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December 28, 2011

Net-Basis Elections Can Reduce Tax Burden of Foreign Investments in U.S. Property

By Cindy Spetalnick,
Principal, Gumbiner Savett Inc.

Foreign corporations and other non-residents who invest in U.S. real property may benefit from the net-basis elections permitted by Sections 871(d) and 882(d) of the Internal Revenue Code. A foreign person who is not engaged in a U.S. trade or business (e.g., a single real property leased on a triple-net basis) will generally suffer a flat 30 percent withholding tax on U.S.-source gross rent receipts. If this rental activity, however, constitutes a U.S. trade or business, the net rental income will be taxed as income that is effectively connected with a U.S. trade or business at graduated rates. Often, it is difficult to determine whether or not an investor’s real estate activities rise to a level consistent with the conduct of a U.S. trade or business.

To mitigate this uncertainty, a Section 871(d) or 882(d) election (or treaty equivalent) will generally treat all U.S. real property income of the taxpayer as effectively connected income regardless of whether the rental activities in fact constitute a trade or business under the general rules. Because the election allows the nonresident to deduct depreciation, real estate taxes, and other expenses related to the real property from the gross rent to determine the net income subject to tax, in many situations, the net-basis method of taxation will result in a lower effective rate than the flat 30 percent tax. Often these expenses exceed income and therefore no U.S. tax is due. The effect of the net election is limited to treating all U.S. real property income of the taxpayer as effectively connected income. It does not cause the taxpayer to be engaged in an actual trade or business in the United States.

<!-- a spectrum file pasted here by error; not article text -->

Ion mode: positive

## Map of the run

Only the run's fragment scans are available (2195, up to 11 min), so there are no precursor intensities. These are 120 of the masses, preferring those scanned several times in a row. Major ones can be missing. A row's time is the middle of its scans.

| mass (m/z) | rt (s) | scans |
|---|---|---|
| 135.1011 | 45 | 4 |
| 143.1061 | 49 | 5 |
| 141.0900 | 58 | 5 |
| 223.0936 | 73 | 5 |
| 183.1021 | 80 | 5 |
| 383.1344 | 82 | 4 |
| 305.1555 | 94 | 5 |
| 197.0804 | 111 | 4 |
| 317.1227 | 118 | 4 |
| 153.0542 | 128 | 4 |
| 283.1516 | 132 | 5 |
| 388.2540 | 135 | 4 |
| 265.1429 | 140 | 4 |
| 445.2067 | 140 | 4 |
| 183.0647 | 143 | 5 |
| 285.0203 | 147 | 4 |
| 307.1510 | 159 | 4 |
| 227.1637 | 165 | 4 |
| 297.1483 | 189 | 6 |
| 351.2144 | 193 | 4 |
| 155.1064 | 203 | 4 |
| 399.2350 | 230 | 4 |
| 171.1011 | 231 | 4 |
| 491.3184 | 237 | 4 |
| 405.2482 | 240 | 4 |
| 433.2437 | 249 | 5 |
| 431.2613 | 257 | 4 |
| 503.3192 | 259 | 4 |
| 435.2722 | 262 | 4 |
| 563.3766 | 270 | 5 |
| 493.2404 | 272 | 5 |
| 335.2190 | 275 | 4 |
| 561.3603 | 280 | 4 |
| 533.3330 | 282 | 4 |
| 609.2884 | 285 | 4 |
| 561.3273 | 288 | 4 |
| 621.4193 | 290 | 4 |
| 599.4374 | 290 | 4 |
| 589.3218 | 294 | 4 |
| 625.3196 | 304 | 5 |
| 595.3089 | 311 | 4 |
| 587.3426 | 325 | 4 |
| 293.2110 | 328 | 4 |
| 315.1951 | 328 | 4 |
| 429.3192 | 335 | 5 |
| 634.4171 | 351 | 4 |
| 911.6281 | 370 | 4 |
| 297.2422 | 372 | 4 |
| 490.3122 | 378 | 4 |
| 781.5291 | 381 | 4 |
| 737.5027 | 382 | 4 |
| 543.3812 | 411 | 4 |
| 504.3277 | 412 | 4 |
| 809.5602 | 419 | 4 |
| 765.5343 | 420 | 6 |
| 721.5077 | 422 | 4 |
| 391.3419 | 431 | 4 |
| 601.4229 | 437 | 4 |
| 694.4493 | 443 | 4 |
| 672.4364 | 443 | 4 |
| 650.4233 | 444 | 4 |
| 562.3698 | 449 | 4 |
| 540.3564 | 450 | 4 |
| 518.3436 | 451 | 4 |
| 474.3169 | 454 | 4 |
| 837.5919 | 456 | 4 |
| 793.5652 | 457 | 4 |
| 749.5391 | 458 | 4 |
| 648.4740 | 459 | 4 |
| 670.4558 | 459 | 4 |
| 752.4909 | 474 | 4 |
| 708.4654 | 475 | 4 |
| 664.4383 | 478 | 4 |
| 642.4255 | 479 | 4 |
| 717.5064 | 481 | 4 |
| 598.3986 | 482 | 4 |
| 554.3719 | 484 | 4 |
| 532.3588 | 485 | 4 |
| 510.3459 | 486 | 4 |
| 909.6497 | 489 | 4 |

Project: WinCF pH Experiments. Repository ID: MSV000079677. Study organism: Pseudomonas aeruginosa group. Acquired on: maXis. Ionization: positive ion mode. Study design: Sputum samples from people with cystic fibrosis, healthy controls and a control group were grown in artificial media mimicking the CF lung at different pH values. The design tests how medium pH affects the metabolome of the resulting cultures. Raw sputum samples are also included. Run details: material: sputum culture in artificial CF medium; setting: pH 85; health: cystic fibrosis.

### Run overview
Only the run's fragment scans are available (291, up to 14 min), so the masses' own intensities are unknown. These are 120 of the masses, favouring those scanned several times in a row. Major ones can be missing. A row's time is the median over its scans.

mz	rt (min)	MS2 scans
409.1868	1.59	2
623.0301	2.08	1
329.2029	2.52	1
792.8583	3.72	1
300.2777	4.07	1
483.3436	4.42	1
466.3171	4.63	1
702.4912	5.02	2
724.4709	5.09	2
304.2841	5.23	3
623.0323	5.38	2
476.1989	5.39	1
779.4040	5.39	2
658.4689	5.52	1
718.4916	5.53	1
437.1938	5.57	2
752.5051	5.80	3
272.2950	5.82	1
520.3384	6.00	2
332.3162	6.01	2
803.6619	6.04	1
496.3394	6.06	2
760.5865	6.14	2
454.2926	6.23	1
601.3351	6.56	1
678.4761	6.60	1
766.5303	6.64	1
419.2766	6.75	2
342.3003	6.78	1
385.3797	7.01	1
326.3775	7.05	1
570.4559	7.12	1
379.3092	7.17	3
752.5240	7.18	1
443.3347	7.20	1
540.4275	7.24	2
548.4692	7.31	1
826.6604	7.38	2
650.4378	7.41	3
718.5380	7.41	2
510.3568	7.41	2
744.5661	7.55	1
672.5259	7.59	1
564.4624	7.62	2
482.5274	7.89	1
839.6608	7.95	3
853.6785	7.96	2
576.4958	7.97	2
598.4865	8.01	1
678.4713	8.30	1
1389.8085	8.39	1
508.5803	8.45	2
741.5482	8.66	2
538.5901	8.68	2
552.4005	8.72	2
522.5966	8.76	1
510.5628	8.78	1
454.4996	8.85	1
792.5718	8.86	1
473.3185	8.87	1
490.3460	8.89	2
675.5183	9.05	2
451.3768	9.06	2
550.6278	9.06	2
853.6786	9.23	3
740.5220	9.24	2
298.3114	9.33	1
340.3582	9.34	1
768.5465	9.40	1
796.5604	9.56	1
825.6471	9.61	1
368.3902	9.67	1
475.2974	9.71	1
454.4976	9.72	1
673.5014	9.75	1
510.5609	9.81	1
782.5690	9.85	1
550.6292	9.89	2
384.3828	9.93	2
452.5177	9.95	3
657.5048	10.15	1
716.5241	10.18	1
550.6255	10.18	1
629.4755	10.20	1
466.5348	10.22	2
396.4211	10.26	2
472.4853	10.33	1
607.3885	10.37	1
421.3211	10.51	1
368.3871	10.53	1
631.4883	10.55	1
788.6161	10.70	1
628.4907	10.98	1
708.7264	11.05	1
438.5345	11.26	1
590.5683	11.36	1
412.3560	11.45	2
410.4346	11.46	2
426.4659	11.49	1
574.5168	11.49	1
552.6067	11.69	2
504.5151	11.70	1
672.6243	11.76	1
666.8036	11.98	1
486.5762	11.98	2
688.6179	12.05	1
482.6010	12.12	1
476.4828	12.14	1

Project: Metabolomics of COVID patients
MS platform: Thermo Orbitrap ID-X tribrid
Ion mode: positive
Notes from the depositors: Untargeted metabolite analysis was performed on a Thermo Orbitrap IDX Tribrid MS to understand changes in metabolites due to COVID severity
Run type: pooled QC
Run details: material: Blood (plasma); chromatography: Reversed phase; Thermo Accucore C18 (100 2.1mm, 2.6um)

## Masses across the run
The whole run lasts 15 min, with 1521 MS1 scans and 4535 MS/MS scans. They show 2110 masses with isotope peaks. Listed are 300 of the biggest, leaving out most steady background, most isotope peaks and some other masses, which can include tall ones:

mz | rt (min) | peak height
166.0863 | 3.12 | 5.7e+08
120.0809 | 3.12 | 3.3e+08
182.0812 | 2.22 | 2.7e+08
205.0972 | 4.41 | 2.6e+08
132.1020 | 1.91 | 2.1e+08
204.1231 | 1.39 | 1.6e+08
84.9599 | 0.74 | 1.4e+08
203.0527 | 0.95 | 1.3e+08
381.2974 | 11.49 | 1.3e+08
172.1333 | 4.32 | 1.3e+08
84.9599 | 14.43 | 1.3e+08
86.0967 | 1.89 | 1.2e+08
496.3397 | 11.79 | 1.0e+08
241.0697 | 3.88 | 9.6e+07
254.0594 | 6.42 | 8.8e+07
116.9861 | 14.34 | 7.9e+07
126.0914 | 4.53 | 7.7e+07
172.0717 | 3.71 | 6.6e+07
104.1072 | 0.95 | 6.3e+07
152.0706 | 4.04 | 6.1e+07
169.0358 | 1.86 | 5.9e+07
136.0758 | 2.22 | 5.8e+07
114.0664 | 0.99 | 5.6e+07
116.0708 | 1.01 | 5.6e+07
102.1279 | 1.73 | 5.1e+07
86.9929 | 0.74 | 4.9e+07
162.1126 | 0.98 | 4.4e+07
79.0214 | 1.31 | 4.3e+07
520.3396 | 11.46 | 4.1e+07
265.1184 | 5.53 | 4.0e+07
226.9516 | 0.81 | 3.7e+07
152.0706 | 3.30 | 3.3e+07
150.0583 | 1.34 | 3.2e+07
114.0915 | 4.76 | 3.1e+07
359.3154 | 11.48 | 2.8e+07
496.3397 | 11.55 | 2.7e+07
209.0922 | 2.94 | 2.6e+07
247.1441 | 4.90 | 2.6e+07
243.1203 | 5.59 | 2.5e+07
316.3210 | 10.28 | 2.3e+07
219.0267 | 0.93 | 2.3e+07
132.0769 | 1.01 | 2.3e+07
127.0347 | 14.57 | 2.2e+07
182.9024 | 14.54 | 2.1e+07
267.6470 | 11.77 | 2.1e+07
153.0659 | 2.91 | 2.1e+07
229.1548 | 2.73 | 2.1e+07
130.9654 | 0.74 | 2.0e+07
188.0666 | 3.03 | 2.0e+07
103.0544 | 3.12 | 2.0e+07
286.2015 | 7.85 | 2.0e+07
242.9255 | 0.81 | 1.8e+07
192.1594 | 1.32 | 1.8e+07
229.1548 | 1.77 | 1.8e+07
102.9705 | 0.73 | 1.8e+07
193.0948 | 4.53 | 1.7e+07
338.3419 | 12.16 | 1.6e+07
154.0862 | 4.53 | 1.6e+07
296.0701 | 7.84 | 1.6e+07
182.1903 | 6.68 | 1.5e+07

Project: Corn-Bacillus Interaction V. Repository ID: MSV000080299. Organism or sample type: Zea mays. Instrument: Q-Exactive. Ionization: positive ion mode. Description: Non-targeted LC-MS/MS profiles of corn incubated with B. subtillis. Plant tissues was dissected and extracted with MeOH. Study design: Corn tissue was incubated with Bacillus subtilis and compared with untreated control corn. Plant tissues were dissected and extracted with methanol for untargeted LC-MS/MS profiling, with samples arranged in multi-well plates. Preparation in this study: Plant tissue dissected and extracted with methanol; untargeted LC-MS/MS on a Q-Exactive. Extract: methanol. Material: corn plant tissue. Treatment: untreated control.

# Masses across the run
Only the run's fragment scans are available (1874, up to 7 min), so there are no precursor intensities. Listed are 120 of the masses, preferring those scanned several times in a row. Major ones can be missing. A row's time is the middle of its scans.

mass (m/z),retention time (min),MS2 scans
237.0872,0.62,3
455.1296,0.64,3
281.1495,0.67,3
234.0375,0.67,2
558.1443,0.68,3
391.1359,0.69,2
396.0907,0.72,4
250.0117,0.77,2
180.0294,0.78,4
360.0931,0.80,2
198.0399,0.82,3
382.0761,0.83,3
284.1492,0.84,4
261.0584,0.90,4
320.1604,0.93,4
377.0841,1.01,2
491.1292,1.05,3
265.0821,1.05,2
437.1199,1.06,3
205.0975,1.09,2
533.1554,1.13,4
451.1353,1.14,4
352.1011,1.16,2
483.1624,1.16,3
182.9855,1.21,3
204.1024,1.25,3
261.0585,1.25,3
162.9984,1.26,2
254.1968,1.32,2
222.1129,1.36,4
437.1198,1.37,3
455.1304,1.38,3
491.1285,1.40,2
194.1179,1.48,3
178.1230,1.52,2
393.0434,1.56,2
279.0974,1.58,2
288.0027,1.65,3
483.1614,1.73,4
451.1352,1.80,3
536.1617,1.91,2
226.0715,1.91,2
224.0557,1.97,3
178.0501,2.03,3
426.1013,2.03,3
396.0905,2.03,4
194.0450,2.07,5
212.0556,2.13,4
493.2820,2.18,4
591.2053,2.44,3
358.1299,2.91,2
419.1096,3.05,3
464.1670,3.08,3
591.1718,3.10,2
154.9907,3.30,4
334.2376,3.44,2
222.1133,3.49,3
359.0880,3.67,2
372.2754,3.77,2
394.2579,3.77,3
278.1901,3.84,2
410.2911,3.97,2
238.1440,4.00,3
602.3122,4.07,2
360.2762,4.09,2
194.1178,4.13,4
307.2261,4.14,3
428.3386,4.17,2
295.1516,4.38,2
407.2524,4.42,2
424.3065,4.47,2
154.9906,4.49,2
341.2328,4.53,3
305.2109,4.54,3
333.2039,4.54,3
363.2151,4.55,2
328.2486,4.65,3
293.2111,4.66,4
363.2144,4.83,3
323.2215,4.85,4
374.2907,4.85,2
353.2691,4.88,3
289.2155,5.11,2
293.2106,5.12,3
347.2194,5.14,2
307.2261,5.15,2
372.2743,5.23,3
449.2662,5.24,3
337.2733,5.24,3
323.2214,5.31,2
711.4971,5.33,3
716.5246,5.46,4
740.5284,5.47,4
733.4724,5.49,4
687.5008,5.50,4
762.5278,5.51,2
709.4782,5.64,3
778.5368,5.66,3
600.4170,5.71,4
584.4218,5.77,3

To be eligible for the election, the foreign corporation or the nonresident alien individual must derive gross income during the taxable year from U.S. real property (or from an interest therein) and, in the case of a nonresident alien individual, the property must be held for the production of income.

The election cannot be made with respect to the following types of income:

  • Interest on a debt obligation secured by a mortgage on U.S. real property;
  • Any portion of a dividend paid by a corporation or a trust, such as a real estate investment trust, that derives income from real property;
  • In the case of nonresident alien individual, income from real property, such as a personal residence, that is not held for the production of income or from any transaction in such property that was not entered into for profit;
  • Certain rentals from personal property, or certain royalties from intangible personal property;
  • Income that is otherwise treated as effectively connected for the taxable year with the conduct of a trade or business in the United States.

The election for the first applicable taxation year can be made, without consent of the Commissioner, at any time before the expiration of the statute of limitations for filing a refund claim. Once made, the election remains in effect for all subsequent taxation years and can be revoked only with the consent of the Commissioner unless it is revoked before the statute of limitations for filing a refund claim expires.

An income tax treaty to which the United States is a party may also contain similar provisions that permit the making of a net election.

When making the net election, a foreign corporation should consider the effect that making the election might have on the treatment of net operating losses and other losses incurred by the entity and the imposition of both the branch profits tax and the excess interest tax on its U.S. operations. In general, seek the advice of an international tax specialist.